Boy, did I like this one.
I have a bit of a soft spot for police procedurals – born of watching countless actor friends go on to be single-scene extras on Law and Order – and that’s exactly what M is, is a police procedural. Or, rather, it’s a police procedural where the mob also takes on its own separate investigation to catch the real bad guy.
We’re plunged right into the story from the start – the story’s set amongst the lumpenproletariat in a German city, where everyone’s on edge because of an ongoing series of child murders. The parents are keeping a sharp eye on their kids. The kids have made up gruesome jump rope rhymes. People are giving their more suspicious-looking neighbors the side-eye. The city is plastered with posters warning parents and promising a reward. And a girl on her way home from school is stopped by a man in a trenchcoat who buys her a balloon and leads her away to parts unknown, as her mother sits at home and starts to fret when her daughter is late home from school.
In their desperation to catch the killer, the police are bearing down hard on the city’s low-lifes, conducting near-nightly raids on all the pawn shops, speakeasies, brothels, bars, and other dens of ill repute. Which gives one of the city’s criminal masterminds an idea – if they can find the child killer and turn him over to police, maybe the police will finally get off their back. So while the police are assembling forensic scientists, fingerprint experts, and graphologists, the city’s criminals are enlisting beggars, pickpockets, and streetwalkers to spot, follow, and ultimately corner and catch the culprit.
This was Lang’s first work with sound, after a career full of silent films, and he uses it in some fun ways. There are a few sequences where one character’s speech becomes narration for a separate sequence – such as when the police commissioner is on the phone to the mayor, and as he complains about how tired his men are from their investigations, we see a slow stream of very tired-looking officers returning to their squad room at days’ end, nudging awake still more officers asleep at their desks. Or when the mother of the missing girl starts to realize she’s gone; we hear her desperately calling for her daughter as we see a series of still scenic shots – her building’s empty stairwell, the attic of their apartment, the empty sidewalk in front of the girl’s school – all places where presumably a search party would have looked.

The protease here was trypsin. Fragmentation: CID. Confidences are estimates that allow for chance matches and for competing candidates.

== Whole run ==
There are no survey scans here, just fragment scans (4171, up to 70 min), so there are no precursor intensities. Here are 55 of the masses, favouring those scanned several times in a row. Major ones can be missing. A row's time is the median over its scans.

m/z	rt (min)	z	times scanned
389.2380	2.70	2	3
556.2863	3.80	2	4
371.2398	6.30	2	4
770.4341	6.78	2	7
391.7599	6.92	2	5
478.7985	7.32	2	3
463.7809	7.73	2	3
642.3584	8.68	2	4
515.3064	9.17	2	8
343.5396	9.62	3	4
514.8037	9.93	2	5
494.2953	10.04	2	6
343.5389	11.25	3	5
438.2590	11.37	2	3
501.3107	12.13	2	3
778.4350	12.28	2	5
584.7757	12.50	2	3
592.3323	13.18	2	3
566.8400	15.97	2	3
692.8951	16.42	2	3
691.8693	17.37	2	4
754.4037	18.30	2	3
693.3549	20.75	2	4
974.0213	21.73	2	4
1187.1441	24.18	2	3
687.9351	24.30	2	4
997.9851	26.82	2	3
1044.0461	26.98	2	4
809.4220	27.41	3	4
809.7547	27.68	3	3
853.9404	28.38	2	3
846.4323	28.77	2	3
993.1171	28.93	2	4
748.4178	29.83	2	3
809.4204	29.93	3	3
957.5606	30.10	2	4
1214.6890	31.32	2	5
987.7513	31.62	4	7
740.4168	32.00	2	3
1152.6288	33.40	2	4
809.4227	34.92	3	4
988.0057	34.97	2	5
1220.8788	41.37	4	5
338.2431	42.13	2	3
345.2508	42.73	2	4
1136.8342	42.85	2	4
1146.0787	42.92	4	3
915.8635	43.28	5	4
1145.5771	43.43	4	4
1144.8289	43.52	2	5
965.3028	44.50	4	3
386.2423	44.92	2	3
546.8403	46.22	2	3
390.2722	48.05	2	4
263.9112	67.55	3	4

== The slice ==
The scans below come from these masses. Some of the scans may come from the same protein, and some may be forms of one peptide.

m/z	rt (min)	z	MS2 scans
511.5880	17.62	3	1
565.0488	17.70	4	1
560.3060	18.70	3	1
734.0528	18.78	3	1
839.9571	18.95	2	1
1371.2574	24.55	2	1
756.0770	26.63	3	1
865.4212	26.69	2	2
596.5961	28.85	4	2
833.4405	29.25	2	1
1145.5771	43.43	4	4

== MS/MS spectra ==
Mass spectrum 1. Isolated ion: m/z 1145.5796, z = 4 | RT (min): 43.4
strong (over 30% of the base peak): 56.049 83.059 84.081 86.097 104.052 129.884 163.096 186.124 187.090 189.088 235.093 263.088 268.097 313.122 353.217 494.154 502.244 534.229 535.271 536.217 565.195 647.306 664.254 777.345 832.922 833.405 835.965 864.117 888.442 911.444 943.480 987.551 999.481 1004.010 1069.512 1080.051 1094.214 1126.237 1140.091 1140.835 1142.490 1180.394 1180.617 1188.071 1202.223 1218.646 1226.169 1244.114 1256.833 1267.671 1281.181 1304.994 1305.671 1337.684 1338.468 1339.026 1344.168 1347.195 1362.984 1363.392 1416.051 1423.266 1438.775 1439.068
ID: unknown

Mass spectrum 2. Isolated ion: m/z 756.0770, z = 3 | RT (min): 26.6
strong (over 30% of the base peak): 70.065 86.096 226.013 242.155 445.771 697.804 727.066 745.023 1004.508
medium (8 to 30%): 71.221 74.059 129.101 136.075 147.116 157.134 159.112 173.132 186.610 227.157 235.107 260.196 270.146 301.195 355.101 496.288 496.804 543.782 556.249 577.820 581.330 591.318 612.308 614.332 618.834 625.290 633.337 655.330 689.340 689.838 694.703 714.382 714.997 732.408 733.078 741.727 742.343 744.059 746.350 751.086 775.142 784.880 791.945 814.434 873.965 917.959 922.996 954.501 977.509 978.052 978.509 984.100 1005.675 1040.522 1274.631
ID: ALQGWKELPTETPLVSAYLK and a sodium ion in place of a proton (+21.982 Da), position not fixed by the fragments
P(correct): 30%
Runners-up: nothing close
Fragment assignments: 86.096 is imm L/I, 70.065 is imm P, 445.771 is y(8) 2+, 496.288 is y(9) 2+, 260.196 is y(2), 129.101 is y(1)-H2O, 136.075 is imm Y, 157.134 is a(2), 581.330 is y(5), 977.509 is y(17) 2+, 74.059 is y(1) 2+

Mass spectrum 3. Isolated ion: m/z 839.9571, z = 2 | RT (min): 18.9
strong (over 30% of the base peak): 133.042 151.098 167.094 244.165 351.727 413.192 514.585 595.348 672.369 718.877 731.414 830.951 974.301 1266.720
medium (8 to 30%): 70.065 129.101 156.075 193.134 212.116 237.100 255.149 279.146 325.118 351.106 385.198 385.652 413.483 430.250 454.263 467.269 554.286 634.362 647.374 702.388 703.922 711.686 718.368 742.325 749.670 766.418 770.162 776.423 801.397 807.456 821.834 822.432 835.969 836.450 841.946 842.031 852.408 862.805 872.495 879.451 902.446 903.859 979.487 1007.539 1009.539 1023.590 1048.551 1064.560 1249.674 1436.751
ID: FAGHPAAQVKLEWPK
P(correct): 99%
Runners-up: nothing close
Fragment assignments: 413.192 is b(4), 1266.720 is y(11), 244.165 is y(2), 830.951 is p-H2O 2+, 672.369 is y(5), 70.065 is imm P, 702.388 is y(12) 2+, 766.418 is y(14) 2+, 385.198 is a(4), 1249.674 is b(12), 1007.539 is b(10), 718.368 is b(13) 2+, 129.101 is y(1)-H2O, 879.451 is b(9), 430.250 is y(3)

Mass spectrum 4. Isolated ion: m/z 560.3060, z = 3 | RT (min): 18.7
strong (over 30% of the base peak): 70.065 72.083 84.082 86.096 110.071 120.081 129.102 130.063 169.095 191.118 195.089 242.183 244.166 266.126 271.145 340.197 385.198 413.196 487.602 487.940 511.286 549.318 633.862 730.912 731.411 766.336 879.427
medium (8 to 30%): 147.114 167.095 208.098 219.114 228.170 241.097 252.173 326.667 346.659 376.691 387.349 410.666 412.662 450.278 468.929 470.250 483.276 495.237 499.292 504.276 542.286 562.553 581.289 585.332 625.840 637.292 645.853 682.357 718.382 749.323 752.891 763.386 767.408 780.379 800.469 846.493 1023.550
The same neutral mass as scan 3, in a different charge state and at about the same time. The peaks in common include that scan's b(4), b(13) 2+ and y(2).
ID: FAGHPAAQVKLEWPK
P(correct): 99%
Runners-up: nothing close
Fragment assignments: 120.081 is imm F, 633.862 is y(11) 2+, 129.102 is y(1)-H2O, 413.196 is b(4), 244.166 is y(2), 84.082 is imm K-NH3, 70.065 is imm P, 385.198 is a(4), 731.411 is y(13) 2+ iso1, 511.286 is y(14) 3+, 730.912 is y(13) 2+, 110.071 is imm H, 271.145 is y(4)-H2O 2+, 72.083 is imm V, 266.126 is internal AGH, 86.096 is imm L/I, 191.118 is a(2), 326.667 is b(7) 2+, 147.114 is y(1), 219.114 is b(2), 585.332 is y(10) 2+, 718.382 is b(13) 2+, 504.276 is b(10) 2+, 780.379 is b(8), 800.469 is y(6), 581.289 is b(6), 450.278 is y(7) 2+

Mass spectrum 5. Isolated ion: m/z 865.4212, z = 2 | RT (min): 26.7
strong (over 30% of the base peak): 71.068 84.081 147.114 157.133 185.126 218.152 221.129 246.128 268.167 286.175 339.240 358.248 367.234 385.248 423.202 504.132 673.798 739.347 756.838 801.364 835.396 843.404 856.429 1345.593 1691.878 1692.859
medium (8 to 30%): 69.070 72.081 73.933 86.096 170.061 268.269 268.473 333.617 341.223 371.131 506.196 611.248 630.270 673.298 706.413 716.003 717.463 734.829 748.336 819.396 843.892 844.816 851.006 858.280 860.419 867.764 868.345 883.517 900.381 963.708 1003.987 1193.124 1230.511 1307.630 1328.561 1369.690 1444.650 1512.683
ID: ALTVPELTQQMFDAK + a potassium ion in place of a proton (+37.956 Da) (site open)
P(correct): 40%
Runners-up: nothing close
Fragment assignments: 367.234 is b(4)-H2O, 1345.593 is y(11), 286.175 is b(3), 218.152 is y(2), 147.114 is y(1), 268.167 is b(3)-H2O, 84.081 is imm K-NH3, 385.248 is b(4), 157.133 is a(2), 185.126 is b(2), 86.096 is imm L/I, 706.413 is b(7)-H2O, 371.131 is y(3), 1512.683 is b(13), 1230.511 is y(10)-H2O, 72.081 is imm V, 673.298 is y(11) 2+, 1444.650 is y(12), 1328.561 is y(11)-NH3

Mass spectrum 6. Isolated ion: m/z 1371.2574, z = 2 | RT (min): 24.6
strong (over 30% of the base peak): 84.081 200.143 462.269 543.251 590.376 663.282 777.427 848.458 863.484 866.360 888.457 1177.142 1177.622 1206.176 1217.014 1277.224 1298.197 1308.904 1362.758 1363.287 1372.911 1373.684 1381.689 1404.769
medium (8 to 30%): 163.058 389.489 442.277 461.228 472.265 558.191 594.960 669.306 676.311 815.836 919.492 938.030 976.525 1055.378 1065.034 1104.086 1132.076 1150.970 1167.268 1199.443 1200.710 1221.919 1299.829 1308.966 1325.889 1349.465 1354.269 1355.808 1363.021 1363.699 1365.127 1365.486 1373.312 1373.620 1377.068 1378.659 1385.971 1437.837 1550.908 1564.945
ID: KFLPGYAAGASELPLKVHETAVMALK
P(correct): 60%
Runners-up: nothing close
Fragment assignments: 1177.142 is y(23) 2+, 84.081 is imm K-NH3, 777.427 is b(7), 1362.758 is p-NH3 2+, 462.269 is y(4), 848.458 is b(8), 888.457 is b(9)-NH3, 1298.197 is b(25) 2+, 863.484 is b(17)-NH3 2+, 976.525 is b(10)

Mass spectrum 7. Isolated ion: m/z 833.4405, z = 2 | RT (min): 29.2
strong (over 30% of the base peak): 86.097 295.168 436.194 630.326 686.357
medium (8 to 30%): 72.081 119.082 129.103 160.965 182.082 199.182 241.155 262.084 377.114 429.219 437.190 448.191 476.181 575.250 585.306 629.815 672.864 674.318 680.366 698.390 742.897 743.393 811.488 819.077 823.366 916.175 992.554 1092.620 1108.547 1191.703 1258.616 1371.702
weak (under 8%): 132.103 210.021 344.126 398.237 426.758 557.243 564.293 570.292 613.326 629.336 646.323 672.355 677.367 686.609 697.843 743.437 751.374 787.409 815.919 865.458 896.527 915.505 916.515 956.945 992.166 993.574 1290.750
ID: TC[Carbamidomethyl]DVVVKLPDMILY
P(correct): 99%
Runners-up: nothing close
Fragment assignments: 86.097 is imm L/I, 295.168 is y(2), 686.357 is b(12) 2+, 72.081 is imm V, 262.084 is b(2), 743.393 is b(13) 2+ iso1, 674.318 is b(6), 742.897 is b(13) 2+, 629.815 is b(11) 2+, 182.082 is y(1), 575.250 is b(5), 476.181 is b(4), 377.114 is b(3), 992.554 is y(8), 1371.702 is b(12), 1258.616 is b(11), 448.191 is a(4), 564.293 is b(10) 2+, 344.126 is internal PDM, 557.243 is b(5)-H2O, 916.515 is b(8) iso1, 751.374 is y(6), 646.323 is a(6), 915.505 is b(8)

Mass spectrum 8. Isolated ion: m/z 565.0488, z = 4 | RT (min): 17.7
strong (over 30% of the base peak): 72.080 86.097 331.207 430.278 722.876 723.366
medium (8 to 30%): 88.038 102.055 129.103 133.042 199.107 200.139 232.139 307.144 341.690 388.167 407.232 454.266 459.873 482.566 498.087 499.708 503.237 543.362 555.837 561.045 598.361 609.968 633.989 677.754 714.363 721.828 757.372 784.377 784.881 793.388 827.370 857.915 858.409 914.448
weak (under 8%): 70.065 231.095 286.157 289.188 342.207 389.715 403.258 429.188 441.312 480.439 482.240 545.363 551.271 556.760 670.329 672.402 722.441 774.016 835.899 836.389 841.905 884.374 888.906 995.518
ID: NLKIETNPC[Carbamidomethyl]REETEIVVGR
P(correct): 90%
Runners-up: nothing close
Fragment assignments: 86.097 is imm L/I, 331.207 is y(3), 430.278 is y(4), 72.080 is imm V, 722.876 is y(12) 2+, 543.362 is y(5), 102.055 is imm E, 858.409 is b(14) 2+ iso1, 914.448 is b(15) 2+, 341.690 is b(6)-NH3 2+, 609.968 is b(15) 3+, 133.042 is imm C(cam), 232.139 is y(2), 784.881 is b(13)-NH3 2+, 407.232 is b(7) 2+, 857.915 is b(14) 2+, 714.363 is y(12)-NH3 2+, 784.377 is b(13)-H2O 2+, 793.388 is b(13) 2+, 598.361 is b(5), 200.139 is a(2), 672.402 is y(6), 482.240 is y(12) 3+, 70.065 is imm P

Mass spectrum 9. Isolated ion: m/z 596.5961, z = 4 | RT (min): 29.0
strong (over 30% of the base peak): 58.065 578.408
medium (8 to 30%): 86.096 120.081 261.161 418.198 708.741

And then there is the sound that introduces us to our killer. Fortunately we don’t see any of the actual murders; but as he leads his first victim away, he is whistling an air from Peer Gynt. There is another sequence later that really caught my eye, though, when he sees another little girl playing alone on the street, he starts to whistle that same tune again…only to be thwarted when her mother comes out of a store and hurries her inside. He scurries to an outside café and orders two shots, desperately knocking both back, and then sits back in relief – only to start whistling Peer Gynt again, before getting up to seek out another child.
We spend just as much time with our killer’s trackers, though, and the different paths they’re following to find their culprit. One minute, we’re watching the police puzzle out that a packet of cigarettes in their suspect’s room matches the brand on the butts left behind at one crime scene; in another, we’re seeing the crime bosses meticulously assigning each of the various beggars different blocks to monitor. While the police are heading for a stakeout at the killer’s boarding house, the criminals are breaking into an office building where they suspect he may be hiding.
We hear very little from our killer until the very end, when he is dragged before a kangaroo court the criminals have set up in an old warehouse and he is ordered to account for himself and his actions. Peter Lorre is our killer, and desperately begs for mercy on the grounds that he is suffering from an irresistible compulsion. He’d very much like to not kill, but sometimes the urge is too strong to resist. Some of the criminals listening are sympathetic, others less so, and the kangaroo court starts to argue what to do….Lorre’s pretty impassioned here, but I found him equally as expressive when he was on the run from the criminals he’d figured out were chasing him – and wasn’t saying a word. This may have been Fritz Lang’s first sound picture, but he still knew how to work with silence.